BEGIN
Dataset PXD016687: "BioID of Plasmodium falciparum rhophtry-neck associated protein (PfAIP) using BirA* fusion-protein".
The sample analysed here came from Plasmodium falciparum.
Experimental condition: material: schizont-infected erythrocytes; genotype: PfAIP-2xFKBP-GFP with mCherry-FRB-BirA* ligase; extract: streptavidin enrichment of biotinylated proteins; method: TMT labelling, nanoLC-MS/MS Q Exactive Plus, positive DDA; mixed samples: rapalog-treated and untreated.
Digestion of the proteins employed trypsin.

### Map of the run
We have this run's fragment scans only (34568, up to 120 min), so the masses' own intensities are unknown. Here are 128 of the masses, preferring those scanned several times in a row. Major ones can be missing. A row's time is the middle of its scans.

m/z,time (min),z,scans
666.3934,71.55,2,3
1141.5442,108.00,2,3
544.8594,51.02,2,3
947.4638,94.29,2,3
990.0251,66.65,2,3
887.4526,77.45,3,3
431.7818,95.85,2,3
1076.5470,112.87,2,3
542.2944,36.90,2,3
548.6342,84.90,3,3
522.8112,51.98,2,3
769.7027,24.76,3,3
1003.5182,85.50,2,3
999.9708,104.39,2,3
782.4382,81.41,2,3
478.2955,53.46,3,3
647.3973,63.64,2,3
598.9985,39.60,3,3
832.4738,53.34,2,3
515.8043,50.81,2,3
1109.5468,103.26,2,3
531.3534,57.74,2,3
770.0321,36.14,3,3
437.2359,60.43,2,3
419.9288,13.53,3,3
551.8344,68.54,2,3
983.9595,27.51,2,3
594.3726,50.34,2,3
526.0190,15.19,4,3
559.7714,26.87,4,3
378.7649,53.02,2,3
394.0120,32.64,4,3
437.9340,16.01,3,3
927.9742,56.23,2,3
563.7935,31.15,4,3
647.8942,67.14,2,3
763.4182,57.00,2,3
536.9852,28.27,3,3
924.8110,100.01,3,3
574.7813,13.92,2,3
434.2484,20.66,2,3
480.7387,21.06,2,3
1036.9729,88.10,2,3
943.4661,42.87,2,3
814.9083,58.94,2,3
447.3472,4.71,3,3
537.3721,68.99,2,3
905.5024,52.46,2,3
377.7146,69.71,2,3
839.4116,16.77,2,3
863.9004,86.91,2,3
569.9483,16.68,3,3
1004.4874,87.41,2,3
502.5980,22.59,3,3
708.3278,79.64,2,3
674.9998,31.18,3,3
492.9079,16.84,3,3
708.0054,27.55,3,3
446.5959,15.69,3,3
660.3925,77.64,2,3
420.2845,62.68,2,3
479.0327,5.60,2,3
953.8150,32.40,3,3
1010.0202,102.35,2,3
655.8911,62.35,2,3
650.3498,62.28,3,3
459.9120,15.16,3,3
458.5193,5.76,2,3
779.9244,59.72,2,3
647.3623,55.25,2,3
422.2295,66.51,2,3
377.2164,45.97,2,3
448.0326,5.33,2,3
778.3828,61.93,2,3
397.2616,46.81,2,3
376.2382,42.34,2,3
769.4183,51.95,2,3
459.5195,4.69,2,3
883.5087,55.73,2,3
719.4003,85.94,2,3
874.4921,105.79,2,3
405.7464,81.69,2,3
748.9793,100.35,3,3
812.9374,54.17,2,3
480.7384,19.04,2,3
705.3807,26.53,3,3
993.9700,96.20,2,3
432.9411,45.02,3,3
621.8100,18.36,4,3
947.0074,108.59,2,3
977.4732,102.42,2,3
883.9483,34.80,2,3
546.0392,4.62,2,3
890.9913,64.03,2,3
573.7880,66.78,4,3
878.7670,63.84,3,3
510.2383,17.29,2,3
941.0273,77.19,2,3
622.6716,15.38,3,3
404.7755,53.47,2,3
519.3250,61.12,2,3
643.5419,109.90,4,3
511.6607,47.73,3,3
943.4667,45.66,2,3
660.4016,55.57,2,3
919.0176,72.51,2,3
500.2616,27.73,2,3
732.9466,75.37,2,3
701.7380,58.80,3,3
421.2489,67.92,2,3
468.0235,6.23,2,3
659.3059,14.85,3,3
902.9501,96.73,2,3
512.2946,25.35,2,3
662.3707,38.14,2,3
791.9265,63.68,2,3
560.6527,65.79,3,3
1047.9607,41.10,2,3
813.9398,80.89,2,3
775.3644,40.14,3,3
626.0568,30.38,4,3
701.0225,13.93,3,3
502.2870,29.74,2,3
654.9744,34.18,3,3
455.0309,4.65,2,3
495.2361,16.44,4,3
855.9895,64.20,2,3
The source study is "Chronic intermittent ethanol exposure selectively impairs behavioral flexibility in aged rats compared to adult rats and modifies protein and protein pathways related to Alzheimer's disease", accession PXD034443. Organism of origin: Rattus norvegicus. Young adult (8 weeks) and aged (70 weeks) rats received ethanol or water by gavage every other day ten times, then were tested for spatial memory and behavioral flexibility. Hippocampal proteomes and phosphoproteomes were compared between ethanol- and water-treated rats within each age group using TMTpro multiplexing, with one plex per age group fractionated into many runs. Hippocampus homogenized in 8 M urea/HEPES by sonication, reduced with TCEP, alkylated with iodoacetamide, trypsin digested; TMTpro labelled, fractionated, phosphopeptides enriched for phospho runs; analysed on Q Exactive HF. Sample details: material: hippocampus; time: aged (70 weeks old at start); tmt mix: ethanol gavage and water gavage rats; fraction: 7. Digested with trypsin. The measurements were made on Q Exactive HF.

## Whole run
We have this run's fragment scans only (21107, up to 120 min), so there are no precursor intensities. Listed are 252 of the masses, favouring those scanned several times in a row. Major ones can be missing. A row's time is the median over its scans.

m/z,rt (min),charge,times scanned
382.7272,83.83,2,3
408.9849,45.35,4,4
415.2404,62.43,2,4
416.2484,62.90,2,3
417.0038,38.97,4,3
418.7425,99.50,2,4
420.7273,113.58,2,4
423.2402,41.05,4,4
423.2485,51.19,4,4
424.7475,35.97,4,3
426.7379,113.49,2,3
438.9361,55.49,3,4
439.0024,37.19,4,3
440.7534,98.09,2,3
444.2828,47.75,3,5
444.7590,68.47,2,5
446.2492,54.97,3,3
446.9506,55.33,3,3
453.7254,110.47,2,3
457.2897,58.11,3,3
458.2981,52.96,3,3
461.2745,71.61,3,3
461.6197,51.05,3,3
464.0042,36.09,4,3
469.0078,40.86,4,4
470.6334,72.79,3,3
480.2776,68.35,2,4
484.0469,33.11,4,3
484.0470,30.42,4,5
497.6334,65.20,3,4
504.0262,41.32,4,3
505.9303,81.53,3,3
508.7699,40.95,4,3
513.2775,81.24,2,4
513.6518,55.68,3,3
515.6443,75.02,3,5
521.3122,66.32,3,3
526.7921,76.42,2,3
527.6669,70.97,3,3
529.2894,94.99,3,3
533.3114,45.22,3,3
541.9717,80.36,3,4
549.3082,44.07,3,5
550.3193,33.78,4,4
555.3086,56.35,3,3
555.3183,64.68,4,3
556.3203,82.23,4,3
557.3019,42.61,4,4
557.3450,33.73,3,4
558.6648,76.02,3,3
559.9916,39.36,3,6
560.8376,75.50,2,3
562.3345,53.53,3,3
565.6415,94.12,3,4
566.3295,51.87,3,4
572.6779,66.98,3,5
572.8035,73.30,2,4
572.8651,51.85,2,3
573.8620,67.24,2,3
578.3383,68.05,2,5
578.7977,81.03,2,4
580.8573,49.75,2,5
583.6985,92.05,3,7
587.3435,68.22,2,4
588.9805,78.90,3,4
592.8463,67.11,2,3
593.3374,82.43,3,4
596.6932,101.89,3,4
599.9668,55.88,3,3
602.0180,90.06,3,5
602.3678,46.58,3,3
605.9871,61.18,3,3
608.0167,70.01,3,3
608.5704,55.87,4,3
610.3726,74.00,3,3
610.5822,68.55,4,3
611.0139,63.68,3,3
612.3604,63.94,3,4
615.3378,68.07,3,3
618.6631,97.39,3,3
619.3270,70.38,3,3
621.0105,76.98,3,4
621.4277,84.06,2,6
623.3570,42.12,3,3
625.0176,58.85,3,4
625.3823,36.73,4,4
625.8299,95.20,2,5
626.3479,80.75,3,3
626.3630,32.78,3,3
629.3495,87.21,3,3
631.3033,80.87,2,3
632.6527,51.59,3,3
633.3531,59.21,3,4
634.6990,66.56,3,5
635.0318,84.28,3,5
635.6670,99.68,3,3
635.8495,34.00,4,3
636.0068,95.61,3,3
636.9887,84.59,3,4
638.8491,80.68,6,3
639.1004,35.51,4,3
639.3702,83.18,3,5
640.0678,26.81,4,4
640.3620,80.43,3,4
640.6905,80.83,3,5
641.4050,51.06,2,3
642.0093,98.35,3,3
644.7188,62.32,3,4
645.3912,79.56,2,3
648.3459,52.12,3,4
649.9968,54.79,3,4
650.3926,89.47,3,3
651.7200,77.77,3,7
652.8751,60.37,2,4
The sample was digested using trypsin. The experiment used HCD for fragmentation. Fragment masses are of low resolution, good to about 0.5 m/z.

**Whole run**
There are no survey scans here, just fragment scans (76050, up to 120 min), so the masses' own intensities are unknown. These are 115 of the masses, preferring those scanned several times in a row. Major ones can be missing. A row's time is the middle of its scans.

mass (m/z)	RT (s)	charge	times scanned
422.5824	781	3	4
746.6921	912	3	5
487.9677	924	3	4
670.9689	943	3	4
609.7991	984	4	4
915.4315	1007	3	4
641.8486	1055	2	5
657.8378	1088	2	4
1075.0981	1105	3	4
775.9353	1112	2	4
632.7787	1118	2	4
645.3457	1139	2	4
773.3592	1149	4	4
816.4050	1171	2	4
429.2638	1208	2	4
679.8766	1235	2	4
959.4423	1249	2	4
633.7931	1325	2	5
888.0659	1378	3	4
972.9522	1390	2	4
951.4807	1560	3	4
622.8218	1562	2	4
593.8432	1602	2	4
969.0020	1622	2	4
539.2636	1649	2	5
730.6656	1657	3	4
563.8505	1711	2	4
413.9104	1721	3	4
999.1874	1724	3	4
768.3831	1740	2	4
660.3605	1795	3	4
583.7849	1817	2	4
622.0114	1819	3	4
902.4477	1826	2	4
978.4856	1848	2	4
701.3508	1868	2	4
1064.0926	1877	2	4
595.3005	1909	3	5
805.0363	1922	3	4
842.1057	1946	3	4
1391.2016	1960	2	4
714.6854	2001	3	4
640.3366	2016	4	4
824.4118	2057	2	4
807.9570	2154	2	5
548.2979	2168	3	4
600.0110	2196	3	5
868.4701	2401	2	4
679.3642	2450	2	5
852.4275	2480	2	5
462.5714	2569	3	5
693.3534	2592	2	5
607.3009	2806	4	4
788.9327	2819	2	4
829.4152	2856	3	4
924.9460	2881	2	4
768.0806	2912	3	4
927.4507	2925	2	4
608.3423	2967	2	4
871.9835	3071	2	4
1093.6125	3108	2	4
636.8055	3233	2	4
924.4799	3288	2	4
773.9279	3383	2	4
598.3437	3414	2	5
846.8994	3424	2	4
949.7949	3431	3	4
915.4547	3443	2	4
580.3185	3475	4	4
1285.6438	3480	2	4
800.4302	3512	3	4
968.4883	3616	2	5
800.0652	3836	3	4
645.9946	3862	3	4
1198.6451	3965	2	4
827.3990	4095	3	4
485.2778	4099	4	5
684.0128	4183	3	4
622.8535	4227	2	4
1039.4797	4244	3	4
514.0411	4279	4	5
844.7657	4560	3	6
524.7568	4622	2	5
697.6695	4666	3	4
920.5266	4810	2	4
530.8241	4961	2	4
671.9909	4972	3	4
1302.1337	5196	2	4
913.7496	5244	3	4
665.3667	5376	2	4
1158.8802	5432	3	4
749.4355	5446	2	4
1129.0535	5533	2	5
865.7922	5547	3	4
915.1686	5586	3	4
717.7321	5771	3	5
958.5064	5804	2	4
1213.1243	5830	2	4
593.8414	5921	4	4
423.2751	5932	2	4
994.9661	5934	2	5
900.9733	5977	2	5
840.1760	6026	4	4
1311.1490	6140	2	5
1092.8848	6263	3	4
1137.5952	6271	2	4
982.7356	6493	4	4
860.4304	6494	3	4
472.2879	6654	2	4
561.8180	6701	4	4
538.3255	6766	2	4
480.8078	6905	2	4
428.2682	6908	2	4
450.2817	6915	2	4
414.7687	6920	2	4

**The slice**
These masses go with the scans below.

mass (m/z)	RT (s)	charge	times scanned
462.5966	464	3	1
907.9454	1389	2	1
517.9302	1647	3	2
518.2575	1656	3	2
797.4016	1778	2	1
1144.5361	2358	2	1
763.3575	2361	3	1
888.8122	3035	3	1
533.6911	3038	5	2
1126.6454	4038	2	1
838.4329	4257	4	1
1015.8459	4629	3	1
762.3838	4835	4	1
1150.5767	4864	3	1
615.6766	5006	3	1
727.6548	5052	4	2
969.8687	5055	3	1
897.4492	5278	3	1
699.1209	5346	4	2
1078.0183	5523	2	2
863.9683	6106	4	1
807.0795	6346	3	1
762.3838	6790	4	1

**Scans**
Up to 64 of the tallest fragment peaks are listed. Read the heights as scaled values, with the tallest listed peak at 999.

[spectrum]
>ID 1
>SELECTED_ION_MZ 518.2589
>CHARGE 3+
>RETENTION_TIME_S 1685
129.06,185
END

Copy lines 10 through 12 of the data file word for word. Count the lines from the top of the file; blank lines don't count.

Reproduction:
544.8594,51.02,2,3
947.4638,94.29,2,3
990.0251,66.65,2,3